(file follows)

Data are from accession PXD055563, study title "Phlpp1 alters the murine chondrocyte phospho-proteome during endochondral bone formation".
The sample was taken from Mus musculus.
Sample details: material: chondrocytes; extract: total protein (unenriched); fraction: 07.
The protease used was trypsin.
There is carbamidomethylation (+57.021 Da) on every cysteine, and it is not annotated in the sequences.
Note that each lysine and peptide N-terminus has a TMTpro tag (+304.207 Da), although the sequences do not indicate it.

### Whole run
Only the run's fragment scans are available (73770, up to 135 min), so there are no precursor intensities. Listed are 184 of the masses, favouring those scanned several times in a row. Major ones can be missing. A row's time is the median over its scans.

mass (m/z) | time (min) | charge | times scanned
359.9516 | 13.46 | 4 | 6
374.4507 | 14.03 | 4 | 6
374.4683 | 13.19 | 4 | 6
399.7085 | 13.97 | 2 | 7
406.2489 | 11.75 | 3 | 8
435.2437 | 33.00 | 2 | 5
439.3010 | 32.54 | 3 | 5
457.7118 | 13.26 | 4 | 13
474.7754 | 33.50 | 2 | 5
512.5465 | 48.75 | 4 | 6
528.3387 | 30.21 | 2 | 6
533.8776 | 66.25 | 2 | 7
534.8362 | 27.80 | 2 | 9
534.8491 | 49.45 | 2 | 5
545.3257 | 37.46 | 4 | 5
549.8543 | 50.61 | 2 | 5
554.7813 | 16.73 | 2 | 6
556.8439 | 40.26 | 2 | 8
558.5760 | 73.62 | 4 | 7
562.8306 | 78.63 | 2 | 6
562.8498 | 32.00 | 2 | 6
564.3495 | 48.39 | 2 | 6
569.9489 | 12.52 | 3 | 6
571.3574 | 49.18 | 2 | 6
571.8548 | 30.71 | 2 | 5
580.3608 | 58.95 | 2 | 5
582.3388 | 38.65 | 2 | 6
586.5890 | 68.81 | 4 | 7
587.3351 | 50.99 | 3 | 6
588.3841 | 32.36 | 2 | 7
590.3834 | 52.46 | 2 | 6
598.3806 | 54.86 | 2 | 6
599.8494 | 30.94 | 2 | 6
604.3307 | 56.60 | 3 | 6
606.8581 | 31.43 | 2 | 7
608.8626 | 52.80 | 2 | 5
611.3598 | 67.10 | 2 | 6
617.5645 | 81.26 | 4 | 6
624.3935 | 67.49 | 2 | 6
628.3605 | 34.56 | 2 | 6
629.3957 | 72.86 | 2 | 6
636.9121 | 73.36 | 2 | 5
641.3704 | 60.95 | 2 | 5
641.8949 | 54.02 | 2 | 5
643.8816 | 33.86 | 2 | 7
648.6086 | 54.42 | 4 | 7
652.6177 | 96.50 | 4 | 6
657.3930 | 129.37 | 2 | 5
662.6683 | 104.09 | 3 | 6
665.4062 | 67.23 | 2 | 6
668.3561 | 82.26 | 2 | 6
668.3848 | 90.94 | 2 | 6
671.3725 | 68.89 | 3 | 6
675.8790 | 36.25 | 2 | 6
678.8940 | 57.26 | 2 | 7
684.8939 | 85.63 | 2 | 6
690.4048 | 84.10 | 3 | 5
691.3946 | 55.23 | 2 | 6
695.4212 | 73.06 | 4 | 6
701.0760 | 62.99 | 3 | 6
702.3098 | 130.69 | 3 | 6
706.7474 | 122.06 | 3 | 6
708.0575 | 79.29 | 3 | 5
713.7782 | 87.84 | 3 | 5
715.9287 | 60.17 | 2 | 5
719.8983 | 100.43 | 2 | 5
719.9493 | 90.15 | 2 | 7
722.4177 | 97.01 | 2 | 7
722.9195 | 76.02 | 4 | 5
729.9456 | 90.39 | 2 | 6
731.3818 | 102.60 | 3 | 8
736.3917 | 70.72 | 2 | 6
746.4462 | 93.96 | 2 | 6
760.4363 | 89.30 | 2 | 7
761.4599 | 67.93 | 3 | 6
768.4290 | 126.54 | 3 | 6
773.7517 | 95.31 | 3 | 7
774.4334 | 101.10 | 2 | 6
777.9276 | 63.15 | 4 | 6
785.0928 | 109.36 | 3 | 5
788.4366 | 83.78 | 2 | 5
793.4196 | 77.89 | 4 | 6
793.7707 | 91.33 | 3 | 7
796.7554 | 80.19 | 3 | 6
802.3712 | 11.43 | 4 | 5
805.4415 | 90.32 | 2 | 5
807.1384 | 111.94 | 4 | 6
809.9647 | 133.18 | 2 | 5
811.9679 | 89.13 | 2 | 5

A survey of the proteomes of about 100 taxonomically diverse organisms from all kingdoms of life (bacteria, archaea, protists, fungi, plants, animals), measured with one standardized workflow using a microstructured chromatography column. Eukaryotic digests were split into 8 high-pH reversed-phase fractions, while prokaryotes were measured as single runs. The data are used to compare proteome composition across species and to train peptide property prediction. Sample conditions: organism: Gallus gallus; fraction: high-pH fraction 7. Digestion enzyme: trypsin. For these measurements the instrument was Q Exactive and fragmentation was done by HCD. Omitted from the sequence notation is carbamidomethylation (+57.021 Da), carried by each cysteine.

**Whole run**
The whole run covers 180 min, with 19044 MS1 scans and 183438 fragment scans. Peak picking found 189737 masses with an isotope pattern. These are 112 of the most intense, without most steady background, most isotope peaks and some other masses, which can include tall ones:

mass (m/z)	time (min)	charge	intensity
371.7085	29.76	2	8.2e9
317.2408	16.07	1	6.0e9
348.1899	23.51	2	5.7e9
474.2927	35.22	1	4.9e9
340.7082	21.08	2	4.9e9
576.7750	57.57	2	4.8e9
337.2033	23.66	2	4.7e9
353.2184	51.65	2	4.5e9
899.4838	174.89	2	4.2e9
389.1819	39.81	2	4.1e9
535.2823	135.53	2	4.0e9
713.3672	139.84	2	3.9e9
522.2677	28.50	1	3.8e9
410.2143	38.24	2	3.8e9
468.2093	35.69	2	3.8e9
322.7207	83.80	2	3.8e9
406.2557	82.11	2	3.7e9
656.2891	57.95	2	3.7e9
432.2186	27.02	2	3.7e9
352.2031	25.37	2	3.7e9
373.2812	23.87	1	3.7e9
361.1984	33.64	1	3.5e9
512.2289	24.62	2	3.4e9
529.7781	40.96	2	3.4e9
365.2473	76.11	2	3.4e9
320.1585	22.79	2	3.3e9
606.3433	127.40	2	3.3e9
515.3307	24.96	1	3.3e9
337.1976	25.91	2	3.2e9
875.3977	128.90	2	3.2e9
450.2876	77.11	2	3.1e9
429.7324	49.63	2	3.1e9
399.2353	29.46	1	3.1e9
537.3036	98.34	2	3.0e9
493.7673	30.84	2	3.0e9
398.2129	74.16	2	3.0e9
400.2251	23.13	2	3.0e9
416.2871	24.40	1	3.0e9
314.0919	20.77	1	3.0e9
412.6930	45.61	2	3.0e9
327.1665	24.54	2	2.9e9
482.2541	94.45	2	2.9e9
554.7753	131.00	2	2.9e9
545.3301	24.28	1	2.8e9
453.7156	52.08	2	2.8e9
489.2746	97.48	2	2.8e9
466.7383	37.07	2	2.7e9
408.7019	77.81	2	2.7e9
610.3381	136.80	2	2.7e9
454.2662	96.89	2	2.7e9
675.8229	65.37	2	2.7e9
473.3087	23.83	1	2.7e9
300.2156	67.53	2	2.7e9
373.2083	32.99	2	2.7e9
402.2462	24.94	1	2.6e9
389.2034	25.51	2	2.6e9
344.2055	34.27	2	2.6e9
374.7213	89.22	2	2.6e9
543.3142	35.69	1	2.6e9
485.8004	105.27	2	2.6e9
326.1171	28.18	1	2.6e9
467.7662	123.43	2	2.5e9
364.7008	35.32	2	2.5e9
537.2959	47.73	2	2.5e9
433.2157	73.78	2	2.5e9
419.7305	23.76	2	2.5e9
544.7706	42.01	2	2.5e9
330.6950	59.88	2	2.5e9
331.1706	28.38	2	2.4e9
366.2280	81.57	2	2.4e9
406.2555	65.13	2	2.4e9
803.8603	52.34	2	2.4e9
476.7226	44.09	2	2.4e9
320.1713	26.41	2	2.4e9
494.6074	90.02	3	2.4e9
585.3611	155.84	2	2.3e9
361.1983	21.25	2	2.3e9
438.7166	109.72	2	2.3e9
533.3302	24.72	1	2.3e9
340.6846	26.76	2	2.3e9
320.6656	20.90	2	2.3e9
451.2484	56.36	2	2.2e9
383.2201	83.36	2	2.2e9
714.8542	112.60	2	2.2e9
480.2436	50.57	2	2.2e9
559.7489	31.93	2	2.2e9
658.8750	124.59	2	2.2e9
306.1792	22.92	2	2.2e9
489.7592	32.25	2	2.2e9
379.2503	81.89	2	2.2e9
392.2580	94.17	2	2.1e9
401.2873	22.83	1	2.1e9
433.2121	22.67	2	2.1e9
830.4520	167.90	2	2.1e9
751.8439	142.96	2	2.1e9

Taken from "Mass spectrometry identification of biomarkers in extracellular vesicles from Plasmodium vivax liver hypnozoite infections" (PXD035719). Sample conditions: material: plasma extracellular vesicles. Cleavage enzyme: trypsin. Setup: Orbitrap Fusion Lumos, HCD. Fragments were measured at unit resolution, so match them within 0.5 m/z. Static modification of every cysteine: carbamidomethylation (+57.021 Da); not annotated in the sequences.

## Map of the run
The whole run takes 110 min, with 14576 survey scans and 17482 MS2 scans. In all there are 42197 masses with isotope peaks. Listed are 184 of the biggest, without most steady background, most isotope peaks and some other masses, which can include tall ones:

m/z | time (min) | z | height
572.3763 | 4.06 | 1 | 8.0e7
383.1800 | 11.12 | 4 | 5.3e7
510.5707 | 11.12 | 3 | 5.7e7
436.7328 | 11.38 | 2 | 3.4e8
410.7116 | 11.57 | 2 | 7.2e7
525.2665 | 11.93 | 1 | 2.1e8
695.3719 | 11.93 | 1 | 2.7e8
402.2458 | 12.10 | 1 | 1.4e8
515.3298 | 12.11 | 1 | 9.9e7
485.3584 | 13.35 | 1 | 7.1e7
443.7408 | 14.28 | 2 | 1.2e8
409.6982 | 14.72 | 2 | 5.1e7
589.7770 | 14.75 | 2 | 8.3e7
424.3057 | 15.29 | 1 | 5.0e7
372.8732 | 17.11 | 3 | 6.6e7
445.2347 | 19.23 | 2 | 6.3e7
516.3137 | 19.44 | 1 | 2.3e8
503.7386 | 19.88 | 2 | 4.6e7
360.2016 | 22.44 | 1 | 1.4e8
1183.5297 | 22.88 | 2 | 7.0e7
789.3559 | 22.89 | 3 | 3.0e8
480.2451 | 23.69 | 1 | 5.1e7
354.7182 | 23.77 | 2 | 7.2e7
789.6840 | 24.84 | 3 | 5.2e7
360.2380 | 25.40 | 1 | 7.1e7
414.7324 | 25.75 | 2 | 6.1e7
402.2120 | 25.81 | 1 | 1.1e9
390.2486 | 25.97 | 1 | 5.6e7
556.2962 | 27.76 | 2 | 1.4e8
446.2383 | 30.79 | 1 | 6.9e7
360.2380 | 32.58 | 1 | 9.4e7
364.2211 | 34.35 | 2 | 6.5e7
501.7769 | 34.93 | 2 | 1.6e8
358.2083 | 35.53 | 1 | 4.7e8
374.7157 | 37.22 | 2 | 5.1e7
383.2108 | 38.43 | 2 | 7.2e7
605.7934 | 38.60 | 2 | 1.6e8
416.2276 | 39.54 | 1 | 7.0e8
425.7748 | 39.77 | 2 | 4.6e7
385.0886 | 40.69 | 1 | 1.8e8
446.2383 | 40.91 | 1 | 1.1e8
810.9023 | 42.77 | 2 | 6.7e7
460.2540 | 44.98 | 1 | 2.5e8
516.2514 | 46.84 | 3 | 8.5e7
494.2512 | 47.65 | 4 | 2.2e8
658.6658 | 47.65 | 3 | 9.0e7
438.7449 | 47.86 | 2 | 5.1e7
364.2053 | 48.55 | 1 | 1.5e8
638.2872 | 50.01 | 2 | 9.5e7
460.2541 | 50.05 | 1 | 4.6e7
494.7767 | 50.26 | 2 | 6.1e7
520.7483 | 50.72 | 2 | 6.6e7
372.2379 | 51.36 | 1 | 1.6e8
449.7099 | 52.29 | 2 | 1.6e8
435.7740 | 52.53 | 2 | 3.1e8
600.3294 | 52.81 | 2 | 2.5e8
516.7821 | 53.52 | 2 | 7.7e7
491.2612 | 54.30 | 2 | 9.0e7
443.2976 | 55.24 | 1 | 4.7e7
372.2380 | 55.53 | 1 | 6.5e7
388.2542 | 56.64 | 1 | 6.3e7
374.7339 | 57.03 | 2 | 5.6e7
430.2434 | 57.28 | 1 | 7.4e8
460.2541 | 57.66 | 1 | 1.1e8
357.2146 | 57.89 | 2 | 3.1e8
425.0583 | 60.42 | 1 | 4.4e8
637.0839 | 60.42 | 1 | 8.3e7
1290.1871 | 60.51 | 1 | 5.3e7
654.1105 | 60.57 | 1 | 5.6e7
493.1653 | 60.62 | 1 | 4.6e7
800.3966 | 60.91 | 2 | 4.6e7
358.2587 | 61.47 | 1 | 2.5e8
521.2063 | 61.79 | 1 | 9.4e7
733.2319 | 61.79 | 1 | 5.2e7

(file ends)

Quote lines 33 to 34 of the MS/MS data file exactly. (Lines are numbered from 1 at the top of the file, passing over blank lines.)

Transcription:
571.3574 | 49.18 | 2 | 6
571.8548 | 30.71 | 2 | 5